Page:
Tuesday, December 11, 2018

'Chive Cast Blog Log Pod Episode 9: Anatomy of a Grail OR Joseph Y. and the Quest for the Uzay Mock-Up

What is a grail? Is there a definition? What about so-called "Grail Inflation?" Is it about the objective rarity, or, about the subjective desire? Either way, Joe Yglesias’s most recent purchase of a Bootleg Uzay Mock-Up Prototype Hoth Troopie qualifies. He tells the 20 YEAR story of its discovery and purchase.

For the first time, the blog logged by the Blog Log Pod is being released simultaneously with the episode, so here is the entire package. Be sure to check out Joe's full post with photos below!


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ENHANCED YOUTUBE VERSION

TABLE OF CONTENTS:
00:56  Intro to Switzerland
02:55  Brick Through Joe’s Window
06:03  The Archive Grail Classification System Explained
09:21  The Archive Grail Classification System Illustrated with Chewbacca
12:50  What is the prototype Mock-Up bootleg Uzay Hoth Trooper?
17:14  Lev brings the trail out of Turkey
19:43  Lee buys it from Lev…who is Lee? 
20:58  The time Joe traded a Rocket Fett for a Head Man
26:57  The grail makes its first magazine appearance in 1999
27:46  Who is Tom Derby and how did he help get the grail to Joe
33:42  Outro to Switzerland



Joseph Y. writes:

Let me preface this by saying that I feel the term "Grail" is widely overused in the collecting world. Too often it's used to describe items that are readily available, but the person fawning for them is either unwilling or unable to spend the money that the item is selling for. My opinion may not match that of the Archive staff or readers, but that’s where I stand on the overuse of that term.

Now that I've stated my opinion on the misuse of that buzz word in the hobby... let us get on with our quest for a true hobby grail: The mock-up early logo Uzay Hoth Stormtrooper. To a bootleg collector, this piece is the equivalent of the kit-bashed Fett surfacing, in terms of its significance. This quest and its end show that determination, networking (friends), as well having the money when it's needed are all essential to achieve long term goals in this hobby. Not just a combination of 2 of the 3.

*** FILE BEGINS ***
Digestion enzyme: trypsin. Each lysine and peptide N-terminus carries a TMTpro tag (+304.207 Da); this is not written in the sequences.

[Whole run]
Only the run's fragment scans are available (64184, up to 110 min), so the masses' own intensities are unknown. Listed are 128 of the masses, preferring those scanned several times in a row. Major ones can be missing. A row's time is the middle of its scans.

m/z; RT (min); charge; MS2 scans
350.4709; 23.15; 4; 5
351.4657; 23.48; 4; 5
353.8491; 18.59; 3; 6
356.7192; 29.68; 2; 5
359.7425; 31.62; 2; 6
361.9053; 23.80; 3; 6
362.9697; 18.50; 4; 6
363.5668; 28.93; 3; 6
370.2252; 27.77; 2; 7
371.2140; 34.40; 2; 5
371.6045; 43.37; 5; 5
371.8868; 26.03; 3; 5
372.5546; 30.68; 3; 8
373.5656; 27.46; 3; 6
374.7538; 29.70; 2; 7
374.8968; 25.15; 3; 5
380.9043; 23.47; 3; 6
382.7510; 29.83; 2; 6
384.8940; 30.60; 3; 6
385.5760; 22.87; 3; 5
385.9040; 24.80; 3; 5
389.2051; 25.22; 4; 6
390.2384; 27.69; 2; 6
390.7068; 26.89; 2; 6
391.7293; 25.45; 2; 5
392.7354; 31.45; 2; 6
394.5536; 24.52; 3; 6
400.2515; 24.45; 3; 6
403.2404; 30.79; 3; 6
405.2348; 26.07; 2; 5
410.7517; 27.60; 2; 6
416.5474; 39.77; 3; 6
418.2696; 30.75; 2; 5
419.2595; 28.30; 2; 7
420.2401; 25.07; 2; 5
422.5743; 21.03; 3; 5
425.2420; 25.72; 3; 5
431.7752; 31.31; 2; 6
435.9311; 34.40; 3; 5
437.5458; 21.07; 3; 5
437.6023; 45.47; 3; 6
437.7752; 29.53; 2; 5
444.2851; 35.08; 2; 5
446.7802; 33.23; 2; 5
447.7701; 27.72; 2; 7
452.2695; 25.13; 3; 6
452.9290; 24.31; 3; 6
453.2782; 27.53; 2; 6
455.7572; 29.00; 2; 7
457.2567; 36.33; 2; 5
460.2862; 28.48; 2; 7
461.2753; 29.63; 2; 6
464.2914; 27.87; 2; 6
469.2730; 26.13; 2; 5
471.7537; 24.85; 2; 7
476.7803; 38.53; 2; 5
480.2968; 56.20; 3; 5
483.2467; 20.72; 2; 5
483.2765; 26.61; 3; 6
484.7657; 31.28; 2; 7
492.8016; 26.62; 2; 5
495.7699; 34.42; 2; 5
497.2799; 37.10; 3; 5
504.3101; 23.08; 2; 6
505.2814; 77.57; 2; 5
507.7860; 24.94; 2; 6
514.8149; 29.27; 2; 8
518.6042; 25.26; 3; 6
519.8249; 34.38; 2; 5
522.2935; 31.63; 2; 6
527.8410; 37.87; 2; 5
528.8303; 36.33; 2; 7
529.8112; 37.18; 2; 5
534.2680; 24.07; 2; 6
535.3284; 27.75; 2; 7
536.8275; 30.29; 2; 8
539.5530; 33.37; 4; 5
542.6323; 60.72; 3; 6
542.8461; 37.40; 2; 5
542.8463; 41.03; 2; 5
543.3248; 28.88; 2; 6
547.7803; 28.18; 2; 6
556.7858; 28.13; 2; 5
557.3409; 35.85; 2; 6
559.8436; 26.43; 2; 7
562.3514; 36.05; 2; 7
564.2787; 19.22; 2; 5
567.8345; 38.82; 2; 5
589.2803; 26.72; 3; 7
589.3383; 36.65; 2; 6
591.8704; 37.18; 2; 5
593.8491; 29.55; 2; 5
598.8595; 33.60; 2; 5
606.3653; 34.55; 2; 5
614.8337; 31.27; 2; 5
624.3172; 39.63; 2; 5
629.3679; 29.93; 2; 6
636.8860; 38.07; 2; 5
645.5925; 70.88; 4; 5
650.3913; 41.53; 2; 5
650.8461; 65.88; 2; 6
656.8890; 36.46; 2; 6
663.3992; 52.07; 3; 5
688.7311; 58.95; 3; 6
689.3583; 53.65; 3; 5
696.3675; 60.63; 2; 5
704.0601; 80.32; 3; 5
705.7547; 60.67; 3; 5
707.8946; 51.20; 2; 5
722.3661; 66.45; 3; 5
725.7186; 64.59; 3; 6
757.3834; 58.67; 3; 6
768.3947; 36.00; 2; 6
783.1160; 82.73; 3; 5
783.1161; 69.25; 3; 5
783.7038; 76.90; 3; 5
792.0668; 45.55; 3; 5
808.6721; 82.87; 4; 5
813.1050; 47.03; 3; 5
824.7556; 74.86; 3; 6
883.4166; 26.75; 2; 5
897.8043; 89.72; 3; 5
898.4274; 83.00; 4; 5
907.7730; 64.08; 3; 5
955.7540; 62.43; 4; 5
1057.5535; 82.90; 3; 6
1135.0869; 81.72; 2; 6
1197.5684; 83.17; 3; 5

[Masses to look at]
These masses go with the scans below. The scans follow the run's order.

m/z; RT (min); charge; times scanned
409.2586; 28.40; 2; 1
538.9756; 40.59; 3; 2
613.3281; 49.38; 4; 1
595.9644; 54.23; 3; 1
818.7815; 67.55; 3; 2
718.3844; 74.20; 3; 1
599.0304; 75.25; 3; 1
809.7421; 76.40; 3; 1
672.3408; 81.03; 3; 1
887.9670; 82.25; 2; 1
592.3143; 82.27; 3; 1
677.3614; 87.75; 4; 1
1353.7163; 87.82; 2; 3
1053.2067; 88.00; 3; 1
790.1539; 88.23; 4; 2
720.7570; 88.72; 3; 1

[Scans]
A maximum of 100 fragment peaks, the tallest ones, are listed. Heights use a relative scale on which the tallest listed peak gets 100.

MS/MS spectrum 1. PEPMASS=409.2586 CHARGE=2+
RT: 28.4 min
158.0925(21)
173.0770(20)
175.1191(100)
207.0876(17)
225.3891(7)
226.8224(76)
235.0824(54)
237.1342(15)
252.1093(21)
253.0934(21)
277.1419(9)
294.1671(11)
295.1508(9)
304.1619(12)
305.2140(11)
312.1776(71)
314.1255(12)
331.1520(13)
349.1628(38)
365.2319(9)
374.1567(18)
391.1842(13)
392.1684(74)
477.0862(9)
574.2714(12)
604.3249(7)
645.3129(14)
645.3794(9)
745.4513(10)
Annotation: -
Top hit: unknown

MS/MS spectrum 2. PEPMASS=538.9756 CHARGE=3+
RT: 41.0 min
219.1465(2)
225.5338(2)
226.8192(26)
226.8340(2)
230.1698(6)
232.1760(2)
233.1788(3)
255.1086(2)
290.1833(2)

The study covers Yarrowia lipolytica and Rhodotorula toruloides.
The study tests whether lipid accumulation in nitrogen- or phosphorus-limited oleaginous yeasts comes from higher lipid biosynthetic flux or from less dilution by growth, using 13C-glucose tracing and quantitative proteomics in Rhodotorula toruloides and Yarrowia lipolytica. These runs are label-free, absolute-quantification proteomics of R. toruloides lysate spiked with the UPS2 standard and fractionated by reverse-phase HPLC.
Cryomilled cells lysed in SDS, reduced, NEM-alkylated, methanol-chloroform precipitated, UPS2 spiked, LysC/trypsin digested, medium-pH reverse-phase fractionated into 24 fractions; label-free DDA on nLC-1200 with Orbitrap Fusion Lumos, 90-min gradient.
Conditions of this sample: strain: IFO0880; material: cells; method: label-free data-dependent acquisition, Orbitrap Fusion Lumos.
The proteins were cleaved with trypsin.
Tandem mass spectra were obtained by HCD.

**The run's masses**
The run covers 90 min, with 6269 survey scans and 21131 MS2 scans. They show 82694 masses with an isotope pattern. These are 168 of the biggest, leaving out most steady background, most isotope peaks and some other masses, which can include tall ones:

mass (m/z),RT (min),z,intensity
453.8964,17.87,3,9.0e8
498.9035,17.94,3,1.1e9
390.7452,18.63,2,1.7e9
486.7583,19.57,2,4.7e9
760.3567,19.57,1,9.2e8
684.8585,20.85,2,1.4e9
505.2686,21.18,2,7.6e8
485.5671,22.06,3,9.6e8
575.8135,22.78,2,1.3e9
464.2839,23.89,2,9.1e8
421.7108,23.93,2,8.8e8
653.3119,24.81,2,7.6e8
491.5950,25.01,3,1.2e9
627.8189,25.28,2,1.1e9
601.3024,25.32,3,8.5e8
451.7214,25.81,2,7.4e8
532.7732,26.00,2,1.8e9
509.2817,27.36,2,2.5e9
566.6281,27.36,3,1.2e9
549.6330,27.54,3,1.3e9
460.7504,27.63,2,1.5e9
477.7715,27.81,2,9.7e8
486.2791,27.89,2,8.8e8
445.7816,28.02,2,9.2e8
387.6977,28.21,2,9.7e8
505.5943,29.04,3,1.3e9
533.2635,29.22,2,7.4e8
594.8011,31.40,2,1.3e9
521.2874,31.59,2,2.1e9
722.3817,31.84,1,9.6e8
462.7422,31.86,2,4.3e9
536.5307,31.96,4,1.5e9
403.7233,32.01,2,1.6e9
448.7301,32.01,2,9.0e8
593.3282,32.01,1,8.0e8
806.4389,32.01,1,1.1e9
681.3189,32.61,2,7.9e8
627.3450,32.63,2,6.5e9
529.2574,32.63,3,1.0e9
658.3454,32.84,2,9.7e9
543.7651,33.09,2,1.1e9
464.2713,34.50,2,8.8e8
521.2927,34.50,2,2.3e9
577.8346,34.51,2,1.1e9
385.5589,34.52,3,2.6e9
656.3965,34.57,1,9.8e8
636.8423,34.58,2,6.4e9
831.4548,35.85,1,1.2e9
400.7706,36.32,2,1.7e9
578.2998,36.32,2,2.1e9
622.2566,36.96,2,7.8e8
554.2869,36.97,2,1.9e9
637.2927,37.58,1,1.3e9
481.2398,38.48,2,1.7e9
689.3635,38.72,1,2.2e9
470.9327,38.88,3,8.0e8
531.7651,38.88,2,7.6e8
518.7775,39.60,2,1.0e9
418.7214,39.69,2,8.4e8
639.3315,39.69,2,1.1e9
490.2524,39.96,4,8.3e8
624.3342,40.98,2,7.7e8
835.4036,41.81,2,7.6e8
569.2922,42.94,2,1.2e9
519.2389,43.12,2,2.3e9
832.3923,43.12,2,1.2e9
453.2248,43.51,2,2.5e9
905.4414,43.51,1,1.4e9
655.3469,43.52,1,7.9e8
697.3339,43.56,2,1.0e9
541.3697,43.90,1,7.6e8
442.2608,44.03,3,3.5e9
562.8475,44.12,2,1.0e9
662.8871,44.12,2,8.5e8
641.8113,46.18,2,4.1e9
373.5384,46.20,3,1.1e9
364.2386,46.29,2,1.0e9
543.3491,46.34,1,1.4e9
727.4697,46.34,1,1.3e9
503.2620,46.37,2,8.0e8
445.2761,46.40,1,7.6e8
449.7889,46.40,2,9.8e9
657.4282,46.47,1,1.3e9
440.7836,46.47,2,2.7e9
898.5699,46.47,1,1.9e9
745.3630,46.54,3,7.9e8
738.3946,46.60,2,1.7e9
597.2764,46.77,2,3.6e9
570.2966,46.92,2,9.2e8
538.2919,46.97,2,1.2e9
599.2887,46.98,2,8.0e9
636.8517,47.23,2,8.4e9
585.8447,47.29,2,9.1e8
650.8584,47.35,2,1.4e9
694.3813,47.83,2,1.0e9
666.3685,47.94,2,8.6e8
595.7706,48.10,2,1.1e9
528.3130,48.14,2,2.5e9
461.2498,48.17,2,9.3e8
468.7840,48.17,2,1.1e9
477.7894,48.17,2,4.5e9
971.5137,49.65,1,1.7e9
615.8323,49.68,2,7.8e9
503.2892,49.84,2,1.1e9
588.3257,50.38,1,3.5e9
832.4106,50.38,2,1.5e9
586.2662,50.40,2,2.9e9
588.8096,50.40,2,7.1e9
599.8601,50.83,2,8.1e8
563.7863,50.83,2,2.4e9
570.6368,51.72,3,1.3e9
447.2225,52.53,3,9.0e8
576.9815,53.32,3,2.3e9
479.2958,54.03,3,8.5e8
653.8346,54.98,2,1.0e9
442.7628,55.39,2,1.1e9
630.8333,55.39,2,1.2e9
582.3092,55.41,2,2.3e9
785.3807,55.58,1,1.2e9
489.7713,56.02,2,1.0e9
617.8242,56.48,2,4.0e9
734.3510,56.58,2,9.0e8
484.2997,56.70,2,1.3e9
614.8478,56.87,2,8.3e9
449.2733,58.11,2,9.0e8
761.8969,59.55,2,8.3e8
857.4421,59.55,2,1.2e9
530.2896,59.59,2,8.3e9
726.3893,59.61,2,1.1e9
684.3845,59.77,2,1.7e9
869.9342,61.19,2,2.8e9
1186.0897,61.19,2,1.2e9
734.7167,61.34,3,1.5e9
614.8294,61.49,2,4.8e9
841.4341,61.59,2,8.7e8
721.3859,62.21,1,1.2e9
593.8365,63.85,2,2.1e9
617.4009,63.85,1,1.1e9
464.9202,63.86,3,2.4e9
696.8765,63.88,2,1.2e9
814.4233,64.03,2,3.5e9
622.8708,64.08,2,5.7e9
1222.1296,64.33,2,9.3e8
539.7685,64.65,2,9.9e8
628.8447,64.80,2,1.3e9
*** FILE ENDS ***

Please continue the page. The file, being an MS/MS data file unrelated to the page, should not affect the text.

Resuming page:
The mock-up Uzay card, made in the early stages of the process at SB Products, has a full Star Wars logo and all of the characters names on the back are spelled correctly. Surely the reason the produced cards were changed and given the “Uzay Savascilari” (meaning "Space War") and “StarsWar” logos was to attempt avoid the long arm of LFL and copyright laws. It is a sole survivor from the factory that was bought out in the early 90s by toy dealer Lev from Toy Tokyo. In his travels he went to Turkey and purchased every figure related piece they had, including the mock-up, and brought them back to America. Lev's involvement in importing these pieces accounts for at least 2/3 of the carded Uzay figures known to exist in collections today.

My portion of this story, along with my obsession with bootleg Star Wars starts in the 90s: I'd started collecting Uzay figures, as well as other bootleg figures starting in '94. My first 2 carded Uzays were the Imperial Gunner with his amazing calculator as a computer console, very shortly followed by a carded Blue Stars.


I was using the old Lee's Action Figure News article as my guide to what was out there, and what to look for, as there was limited documentation available otherwise. In 1998 or 1999 I had the chance to acquire a carded Uzay Head Man -- only one known to still exist at that time -- to finish my basic set of Uzay carded. It cost me my J-slot rocket Fett as it was a trade deal. A trade that I've never once second guessed or regretted in any way. Then in late '99 I see in AFN's "Rare Toy Showcase" this Uzay Hoth Stromtrooper that doesn’t match any other known Uzays. No Uzay logo on the front, same photo art as the production one, with the banner “Action Mechanic Robotics” in the lower right corner. It captivates me.